type and number of sugar units attached. Two types of
aglycone are known: cardenolides (digitoxigenin from
Digitalis purpurea - C23 compounds), and bufadienolides
(hellebrigenin from Helleborus niger - C24 structures).
The lactone ring is ve-membered in cardenolides and
six-membered in the bufadienolides [35]. Cardenolides
are common substances and there are a few genera
that yield these compounds: Strophanthus, Convallaria
and Digitalis [35]. The bufadienolides are found in
Helleborus, Cotyledon, Kalanchoe, Scylla, Bowiea,
Homeria, Moraea, Bersama, Melianthus and Thesium.
Animal sources of bufadienolides include reies
(Photinus spp.), snakes (Rhabdophis spp.) and toads
(Bufo spp.) [36].
Hellebrin, shown in Figure 1, is the most familiar
cardioactive glycoside of Helleborus, being isolated and
quantied in roots and rhizomes of H. purpurascens
[37]. The structure of hellebrin was determined in 1995
by Muhr et al. using 2D NMR techniques [38]. Its ratio
was monitored in the whole plant, compared to degluco-
hellebrin [34]. This fraction was calculated also in
cultivated H. odorus and H. viridis over the annual cycle,
and the results showed that concentration of hellebrin
is higher in H. purpurascens compared to other species
[34].
4.2 Steroidal saponins
Saponins are steroid or triterpene glycosides widely
distributed in the plant and marine animal kingdoms
and include a large number of biologically active
compounds. In 1976, a medicine proposed to treat
ulcers and containing the main sapogenins from roots
and rhizomes of Helleborus spp. was registered under a
U.S. patent (O.I. Bruchköbel, 1976, Medicine containing
the main sapogenin from Helleborus, U.S. Patent
3,956,491). This class of natural compounds has a wide
structural diversity which may explain their multiple
ranges of bioactivity reported so far [39]. Some of the
steroidal saponins have cancer-related activity, as well
as immunomodulating, antihepatotoxic, antiviral, and
antifungal activities. Saponins have important action
Figure 1. Hellebrin.
O
O
O H
O H
O
O
O
O
O H
H O
O
O H
O H
HO
HO
Figure 2. Saponins skeletons found in Helleborus sp.
O
F u ro st an
O
O
S p ir o s ta n
274
M.C. Maior, C. Dobrotă
on the cardiovascular, central nervous and endocrine
systems [40-42]. Saponins reported in Helleborus spp.
have furostan and spirostan skeleton structures, shown
in Figure 2.
4.3 Ecdysones
Ecdysones are plant derived sterols, classed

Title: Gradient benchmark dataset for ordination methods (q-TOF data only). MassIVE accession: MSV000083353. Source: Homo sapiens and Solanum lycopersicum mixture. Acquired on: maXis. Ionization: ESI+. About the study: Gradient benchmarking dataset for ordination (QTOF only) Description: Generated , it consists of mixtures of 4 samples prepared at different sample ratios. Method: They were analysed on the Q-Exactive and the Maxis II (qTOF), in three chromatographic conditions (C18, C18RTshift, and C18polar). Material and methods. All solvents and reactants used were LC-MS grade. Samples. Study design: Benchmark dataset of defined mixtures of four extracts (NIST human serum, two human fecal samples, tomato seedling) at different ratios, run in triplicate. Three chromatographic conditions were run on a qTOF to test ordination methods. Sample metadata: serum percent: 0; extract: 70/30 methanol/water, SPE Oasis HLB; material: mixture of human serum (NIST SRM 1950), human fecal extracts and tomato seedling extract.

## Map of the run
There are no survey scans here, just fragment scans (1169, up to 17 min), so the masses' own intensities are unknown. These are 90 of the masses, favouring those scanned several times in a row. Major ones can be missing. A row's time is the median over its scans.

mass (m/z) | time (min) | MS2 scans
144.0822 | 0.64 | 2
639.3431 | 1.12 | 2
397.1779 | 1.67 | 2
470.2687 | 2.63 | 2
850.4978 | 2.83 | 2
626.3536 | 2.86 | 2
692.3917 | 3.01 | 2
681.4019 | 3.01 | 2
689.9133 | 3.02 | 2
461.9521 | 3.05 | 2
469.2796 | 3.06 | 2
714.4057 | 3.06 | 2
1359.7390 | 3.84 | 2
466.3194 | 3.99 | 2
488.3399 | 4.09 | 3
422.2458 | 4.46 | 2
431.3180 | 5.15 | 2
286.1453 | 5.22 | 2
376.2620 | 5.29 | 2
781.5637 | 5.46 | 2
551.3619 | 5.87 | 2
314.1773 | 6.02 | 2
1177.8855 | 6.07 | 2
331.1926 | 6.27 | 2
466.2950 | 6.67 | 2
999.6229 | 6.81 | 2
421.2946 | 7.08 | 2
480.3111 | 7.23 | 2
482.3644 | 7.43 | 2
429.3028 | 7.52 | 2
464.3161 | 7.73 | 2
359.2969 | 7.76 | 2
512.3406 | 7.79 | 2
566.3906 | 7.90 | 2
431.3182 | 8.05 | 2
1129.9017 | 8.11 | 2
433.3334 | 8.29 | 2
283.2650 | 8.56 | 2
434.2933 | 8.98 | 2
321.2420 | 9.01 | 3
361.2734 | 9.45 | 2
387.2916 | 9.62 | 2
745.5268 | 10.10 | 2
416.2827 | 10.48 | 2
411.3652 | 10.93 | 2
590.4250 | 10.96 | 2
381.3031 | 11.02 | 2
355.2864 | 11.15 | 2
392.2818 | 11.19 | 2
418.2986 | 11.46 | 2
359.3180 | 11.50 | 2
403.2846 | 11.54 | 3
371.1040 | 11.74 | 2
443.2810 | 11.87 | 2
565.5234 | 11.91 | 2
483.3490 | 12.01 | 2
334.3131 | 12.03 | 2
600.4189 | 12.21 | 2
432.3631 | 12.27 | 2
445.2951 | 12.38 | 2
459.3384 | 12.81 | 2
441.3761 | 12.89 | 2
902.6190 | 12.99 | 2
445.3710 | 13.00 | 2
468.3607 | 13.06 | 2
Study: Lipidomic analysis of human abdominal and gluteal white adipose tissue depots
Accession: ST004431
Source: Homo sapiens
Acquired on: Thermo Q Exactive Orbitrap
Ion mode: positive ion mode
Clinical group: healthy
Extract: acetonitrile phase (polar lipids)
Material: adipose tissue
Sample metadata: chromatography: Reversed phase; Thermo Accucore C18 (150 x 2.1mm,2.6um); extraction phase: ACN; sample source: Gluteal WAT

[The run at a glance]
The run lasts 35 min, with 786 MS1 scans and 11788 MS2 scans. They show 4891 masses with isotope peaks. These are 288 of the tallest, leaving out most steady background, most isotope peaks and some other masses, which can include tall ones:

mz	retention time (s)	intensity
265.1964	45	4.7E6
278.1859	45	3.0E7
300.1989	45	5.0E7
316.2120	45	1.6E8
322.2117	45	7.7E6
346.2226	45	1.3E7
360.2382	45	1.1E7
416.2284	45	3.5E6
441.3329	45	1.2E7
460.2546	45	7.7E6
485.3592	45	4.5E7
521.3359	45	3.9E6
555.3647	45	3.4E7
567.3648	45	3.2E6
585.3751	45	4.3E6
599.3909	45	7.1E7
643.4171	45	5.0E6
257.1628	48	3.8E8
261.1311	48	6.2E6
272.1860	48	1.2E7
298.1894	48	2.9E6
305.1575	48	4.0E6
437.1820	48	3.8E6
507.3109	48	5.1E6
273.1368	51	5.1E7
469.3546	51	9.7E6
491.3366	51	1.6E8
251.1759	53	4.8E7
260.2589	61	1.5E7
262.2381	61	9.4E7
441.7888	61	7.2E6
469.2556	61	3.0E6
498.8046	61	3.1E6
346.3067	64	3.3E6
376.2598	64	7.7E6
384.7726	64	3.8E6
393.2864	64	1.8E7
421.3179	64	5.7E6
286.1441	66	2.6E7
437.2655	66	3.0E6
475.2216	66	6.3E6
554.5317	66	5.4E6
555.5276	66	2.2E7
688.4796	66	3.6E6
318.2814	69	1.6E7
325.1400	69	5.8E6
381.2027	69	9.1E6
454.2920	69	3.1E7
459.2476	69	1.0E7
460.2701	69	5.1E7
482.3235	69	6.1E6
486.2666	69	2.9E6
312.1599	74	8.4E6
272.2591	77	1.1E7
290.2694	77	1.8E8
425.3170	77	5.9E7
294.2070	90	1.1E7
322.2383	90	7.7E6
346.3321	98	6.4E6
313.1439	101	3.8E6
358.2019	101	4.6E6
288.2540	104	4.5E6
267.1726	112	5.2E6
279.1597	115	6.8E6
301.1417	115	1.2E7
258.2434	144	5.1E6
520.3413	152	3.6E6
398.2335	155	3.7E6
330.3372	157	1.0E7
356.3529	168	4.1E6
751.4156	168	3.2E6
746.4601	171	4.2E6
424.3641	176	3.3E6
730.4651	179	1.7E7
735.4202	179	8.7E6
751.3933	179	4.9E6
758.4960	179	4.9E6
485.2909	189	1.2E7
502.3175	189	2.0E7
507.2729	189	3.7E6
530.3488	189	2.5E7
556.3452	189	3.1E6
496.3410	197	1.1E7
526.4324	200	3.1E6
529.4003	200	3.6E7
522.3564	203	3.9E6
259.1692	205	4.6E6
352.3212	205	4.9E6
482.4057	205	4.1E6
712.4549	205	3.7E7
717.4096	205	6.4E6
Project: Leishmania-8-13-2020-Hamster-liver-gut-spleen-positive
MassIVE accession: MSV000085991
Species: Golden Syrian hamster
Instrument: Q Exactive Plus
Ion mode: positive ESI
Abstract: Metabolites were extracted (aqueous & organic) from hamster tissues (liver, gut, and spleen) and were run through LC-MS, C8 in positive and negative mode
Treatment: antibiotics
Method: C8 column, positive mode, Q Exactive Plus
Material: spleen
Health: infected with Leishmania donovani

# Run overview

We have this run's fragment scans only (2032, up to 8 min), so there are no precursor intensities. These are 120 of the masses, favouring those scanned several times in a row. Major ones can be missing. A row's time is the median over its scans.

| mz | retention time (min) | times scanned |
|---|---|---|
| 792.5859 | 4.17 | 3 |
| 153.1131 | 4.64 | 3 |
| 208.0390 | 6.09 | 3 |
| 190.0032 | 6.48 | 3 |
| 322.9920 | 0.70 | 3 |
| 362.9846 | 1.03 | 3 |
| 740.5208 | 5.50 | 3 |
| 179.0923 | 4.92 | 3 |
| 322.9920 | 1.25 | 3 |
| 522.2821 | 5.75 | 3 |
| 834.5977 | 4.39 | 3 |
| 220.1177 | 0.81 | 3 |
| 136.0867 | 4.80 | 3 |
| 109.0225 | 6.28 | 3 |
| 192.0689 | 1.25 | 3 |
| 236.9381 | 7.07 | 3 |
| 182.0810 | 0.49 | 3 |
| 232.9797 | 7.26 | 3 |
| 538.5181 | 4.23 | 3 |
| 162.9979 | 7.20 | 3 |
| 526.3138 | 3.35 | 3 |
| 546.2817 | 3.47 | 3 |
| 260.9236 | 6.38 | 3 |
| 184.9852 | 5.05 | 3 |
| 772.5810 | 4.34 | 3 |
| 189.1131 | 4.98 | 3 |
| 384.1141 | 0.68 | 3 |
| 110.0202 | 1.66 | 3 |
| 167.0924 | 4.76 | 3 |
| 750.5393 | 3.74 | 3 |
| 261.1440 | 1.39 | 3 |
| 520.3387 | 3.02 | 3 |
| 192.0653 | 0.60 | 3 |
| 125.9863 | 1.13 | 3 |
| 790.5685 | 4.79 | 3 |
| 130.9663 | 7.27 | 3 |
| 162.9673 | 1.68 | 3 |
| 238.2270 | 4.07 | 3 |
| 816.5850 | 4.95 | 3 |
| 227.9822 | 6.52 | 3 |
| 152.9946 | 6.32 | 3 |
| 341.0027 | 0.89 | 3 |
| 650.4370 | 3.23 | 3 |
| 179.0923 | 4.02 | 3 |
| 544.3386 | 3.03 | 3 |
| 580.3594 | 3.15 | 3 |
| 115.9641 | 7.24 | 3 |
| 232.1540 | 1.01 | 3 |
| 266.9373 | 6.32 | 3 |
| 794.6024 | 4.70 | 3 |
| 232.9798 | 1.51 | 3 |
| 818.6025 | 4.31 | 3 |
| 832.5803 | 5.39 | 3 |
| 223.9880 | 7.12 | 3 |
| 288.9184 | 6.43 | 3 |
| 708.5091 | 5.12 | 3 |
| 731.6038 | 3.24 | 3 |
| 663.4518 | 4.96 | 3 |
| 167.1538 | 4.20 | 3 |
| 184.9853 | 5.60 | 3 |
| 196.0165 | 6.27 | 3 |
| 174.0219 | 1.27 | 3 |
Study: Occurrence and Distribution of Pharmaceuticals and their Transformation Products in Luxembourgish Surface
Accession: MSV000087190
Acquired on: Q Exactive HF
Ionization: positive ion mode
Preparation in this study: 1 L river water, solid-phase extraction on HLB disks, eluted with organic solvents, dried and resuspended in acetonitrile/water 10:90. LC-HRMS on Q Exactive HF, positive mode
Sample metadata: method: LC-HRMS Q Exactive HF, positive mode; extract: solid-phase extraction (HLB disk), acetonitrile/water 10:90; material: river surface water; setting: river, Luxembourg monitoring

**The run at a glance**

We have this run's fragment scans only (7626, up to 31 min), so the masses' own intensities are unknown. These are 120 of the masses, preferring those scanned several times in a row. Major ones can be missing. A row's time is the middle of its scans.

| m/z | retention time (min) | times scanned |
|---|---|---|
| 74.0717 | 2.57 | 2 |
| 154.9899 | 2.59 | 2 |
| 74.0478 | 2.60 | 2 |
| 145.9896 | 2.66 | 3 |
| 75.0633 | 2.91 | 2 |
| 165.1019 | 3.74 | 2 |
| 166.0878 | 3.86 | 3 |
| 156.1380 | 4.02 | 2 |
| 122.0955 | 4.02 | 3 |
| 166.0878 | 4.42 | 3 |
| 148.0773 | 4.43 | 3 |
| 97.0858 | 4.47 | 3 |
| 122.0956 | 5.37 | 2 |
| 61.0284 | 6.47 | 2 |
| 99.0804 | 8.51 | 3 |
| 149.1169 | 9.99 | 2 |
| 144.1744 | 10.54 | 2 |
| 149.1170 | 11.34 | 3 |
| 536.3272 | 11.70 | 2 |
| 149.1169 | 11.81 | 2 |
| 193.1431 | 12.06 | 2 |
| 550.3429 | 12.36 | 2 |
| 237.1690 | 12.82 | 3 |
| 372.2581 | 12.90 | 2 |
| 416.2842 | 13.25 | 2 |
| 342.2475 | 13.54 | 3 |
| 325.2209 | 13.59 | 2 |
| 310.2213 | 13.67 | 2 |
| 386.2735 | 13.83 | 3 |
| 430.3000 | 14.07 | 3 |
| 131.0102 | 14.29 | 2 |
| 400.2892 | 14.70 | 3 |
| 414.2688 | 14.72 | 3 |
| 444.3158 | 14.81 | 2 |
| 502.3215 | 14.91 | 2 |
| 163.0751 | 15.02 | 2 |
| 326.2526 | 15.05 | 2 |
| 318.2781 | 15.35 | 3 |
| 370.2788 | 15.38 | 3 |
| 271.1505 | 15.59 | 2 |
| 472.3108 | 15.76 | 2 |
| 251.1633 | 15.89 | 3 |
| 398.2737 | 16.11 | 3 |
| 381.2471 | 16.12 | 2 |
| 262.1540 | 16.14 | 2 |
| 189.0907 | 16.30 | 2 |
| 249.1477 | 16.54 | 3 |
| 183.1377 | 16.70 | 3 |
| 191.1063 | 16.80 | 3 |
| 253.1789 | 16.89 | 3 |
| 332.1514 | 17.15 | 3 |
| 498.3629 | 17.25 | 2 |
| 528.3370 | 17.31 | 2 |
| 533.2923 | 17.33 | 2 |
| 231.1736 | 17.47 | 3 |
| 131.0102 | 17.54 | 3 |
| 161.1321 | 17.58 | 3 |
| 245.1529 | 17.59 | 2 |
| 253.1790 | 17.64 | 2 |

as triterpenoids, with a very polar structure [35].
Phytoecdysteroids have been reported to occur in
over 100 terrestrial plant families representing ferns,
gymnosperms and angiosperms [43]. Ecdysteroids
can be found also in insect and crustacean families
and play a defensive role against predators or are
involved in plant metabolism [26,43]. Plant cells
synthesize phytoecdysteroids from mevalonic acid
in the mevalonate pathway, using acetyl-CoA as a
precursor. The largest concentration of ecdysteroids
was found in tissues involved in the defense mechanism
of the plants. Ecdysteroids are used by plants as a
protective mechanism against phytophagous insects.
Phytoecdysteroids can mimic the activity of moulting
hormones in insects and can disrupt moulting, perturbing
normal insect development [44]. When ingested by
non-adapted insects they lead to weight loss, moulting
disruption and/or mortality [45].
Some of the pharmacological effects of
phytoecdysteroids are summarized below: adaptogenic
and antidepresive, hepatoprotective (related to
phospholipid metabolism), chemopreventive (in
cancer treatment), effective in the control of diabetes,
and antimicrobial effects against some fungi and
bacteria species [43]. A well-known ecdysteroid,
20-hydroxyecdysone, found frequently in Helleborus
spp. is shown in Figure 3.
4.4 Protoanemonin
Protoanemonin (Figure 4) is a toxic γ-lactone of
hydroxy-penta-2,4-dienic acid [13]. Frohne and
Pfander described protoanemonin as a volatile, oily
and irritant substance with high afnity for SH groups
[31]. Protoanemonin is considered a biologically active
compound having antimicrobial [46,47], fungicidal
[48], and antimutagenic effects [49,50]. However,
Dickens reported brosarcoma development when
2 mg protoanemonin was injected repeatedly in rats
[51]. When drying the plant, protoanemonin comes
into contact with air and dimerizes to anemonin, a
non-stable compound which is hydrolyzed to a non-
toxic carboxylic acid [52]. Anemonin is also fungicidal
(less potent than protoanemonin) [48] and both of them
(anemonin and protoanemonin) have a sedative effect
[53]. Anemonin has also antispasmodic properties
[54]. Anemonin inhibits cellular tyrosinase activity and
affects protein and mRNA levels in human melanocytes
inhibiting melanin synthesis. That is why, anemonin
may be used as a cosmetic agent for hypopigmentary
purposes [55]. Anemonin is able to inhibit nitric oxide
(NO) production by modulating the expression of iNOS
(inducible nitric oxide synthase) [56,57]. This could
explain its anti-inammatory effects [57,58]. It was also
reported that anemonin inhibits endothelin-1 (ET-1)
[56,57] and intercellular adhesion molecule-1 (ICAM-1)
in RIMEC (rat intestinal microvascular endothelial cells)